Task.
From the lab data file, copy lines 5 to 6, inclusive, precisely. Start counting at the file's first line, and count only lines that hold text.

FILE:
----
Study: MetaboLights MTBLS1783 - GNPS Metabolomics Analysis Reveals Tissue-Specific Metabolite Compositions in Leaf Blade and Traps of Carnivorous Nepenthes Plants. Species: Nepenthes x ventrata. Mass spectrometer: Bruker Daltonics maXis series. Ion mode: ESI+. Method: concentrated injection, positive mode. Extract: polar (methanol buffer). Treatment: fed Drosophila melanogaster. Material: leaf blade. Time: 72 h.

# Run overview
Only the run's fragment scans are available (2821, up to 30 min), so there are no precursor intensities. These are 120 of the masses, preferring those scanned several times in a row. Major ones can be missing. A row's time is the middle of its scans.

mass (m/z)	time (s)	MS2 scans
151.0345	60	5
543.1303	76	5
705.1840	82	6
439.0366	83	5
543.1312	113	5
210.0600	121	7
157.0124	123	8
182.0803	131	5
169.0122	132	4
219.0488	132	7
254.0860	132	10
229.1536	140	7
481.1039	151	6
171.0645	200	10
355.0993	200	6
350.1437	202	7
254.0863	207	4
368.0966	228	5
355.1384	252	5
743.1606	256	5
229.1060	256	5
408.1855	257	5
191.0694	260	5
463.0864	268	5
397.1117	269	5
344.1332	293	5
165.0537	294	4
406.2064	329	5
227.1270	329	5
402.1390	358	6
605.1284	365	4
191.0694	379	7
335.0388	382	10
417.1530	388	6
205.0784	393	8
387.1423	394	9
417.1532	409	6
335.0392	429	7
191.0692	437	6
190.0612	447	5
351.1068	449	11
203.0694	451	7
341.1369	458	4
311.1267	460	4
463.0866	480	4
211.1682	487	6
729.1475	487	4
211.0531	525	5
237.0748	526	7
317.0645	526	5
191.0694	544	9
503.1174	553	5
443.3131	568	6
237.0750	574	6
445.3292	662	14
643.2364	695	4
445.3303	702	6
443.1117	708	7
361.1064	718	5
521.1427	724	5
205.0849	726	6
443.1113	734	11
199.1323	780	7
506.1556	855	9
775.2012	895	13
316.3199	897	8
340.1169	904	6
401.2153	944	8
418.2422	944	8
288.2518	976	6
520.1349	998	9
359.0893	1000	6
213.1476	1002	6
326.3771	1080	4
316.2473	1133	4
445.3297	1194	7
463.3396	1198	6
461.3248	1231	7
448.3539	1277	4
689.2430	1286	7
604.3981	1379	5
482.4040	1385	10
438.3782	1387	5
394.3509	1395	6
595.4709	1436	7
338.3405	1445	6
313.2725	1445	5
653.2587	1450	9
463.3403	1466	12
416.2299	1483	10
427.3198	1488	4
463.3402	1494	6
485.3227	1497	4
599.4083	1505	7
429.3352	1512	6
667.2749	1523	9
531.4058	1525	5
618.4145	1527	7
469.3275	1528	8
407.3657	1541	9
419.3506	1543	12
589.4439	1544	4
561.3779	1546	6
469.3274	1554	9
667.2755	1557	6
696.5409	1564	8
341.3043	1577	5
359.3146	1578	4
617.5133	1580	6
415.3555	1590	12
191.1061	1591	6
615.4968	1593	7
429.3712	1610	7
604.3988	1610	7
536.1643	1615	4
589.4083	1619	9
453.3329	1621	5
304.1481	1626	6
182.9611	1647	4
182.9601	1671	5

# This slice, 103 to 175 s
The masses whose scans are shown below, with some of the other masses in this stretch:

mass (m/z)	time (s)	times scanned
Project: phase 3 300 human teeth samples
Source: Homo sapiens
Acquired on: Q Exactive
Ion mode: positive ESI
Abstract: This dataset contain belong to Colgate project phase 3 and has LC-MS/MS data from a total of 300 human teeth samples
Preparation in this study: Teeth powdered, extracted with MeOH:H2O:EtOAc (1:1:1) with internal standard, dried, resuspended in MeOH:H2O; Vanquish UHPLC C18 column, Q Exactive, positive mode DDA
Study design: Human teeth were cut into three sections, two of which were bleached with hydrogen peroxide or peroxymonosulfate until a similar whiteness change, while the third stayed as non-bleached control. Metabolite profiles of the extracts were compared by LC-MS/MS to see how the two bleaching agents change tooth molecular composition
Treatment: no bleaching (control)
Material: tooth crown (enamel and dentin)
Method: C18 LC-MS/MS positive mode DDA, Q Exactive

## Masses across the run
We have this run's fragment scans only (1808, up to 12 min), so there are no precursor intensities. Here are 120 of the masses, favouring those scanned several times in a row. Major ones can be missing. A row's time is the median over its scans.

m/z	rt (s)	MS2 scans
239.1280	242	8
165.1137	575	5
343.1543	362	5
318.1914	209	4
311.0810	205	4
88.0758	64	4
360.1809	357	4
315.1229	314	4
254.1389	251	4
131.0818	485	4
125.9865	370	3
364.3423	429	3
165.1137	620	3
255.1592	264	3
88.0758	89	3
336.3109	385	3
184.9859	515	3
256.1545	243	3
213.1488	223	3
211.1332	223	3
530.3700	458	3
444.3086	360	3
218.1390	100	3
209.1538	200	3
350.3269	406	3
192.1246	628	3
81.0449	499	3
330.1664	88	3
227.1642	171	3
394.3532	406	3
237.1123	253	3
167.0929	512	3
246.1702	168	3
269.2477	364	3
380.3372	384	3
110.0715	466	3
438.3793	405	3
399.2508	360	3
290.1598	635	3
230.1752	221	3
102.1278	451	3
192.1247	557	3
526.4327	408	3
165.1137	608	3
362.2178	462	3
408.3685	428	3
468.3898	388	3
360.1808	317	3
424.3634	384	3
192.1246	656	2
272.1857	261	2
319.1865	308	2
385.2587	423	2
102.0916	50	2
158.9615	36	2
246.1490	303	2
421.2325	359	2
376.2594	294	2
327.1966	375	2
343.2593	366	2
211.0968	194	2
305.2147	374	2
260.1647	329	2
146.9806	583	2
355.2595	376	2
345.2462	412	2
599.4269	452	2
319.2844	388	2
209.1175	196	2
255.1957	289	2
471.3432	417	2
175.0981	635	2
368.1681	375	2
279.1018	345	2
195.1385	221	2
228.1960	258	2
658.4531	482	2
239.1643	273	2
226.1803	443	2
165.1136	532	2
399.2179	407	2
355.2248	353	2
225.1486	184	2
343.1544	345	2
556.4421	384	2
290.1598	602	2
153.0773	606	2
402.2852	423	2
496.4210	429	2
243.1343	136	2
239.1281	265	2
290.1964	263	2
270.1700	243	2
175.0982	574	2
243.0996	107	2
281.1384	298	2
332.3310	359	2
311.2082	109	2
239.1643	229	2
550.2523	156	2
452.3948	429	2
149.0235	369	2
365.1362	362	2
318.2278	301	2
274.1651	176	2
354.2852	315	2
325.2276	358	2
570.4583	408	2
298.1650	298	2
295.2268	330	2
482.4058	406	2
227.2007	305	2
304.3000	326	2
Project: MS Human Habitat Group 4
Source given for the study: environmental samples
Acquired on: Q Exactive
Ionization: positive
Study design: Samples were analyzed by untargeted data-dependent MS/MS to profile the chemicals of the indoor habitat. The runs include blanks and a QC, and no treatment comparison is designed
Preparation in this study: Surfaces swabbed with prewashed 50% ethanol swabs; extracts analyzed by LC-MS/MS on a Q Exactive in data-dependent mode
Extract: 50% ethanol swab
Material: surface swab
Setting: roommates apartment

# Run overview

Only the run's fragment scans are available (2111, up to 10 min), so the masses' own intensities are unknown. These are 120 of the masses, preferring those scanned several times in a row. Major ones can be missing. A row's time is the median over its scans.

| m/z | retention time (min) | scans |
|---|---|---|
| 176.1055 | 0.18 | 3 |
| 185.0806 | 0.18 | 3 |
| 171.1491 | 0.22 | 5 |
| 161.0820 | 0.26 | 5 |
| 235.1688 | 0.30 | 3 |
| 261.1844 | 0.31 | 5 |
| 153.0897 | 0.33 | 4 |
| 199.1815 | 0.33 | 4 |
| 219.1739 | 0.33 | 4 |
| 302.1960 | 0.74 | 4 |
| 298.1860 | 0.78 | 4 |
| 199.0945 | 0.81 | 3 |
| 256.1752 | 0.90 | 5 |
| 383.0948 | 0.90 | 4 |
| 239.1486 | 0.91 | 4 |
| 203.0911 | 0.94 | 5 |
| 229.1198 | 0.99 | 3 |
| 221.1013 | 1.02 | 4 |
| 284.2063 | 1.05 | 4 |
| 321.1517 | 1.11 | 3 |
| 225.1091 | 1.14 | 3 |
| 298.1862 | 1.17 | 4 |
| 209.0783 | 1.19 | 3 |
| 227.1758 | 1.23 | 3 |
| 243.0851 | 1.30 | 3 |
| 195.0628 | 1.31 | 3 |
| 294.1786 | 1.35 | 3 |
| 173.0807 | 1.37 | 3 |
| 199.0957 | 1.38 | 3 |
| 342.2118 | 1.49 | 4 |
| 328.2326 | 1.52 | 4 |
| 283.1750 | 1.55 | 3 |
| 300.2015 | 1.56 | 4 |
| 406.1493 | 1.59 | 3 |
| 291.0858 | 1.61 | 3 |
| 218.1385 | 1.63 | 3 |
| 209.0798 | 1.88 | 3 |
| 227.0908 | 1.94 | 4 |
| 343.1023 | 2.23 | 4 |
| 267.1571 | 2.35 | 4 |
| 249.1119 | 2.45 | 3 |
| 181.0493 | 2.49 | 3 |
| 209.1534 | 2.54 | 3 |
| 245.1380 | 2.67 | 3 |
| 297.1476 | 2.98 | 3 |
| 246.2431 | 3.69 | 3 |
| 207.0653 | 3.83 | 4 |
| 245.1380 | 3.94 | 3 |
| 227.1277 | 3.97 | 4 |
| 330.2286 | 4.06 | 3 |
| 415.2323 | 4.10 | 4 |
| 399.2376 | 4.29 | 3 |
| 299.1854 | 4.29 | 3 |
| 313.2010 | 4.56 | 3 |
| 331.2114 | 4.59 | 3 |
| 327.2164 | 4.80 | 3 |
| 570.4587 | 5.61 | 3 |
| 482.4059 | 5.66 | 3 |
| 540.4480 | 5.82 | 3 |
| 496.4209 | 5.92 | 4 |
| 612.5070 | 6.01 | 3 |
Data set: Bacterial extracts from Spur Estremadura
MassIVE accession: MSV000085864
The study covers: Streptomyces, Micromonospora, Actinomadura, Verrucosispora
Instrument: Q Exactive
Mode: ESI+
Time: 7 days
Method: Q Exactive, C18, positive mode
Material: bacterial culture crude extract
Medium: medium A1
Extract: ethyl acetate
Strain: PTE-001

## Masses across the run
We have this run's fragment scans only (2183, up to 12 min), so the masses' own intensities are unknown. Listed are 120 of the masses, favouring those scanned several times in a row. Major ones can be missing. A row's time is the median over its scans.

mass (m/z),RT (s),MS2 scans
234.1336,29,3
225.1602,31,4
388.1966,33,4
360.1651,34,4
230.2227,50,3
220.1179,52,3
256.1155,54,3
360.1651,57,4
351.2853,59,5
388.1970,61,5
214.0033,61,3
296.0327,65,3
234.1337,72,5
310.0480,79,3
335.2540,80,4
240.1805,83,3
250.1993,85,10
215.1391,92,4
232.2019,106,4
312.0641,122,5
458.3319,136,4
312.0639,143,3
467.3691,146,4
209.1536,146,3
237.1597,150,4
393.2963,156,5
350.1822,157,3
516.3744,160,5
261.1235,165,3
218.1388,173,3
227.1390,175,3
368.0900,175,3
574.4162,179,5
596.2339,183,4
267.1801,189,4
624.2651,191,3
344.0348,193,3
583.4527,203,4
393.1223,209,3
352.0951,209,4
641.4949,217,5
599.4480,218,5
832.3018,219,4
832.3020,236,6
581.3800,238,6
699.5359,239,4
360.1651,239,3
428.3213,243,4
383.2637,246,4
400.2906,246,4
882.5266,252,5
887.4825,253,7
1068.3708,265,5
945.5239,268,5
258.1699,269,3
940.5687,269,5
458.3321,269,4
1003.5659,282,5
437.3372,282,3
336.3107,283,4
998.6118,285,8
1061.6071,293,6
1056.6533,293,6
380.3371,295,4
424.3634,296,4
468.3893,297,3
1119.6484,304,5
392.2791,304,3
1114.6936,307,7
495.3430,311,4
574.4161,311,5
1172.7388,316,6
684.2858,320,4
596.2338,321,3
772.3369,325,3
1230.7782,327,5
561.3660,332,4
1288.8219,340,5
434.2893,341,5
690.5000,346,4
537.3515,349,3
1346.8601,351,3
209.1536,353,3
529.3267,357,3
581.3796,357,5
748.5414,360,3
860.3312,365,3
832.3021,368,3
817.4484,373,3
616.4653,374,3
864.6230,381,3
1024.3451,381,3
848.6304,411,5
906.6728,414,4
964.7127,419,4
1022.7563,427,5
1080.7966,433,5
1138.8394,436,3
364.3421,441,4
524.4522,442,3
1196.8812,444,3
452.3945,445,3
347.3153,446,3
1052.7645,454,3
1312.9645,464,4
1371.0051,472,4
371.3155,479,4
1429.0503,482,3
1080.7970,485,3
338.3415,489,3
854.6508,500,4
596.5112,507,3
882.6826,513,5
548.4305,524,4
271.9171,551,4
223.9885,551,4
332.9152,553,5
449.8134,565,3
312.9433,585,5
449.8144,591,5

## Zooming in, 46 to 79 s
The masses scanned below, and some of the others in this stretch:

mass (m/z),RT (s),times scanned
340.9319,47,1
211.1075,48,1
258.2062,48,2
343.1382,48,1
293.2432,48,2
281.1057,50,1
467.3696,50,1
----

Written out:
151.0345	60	5
543.1303	76	5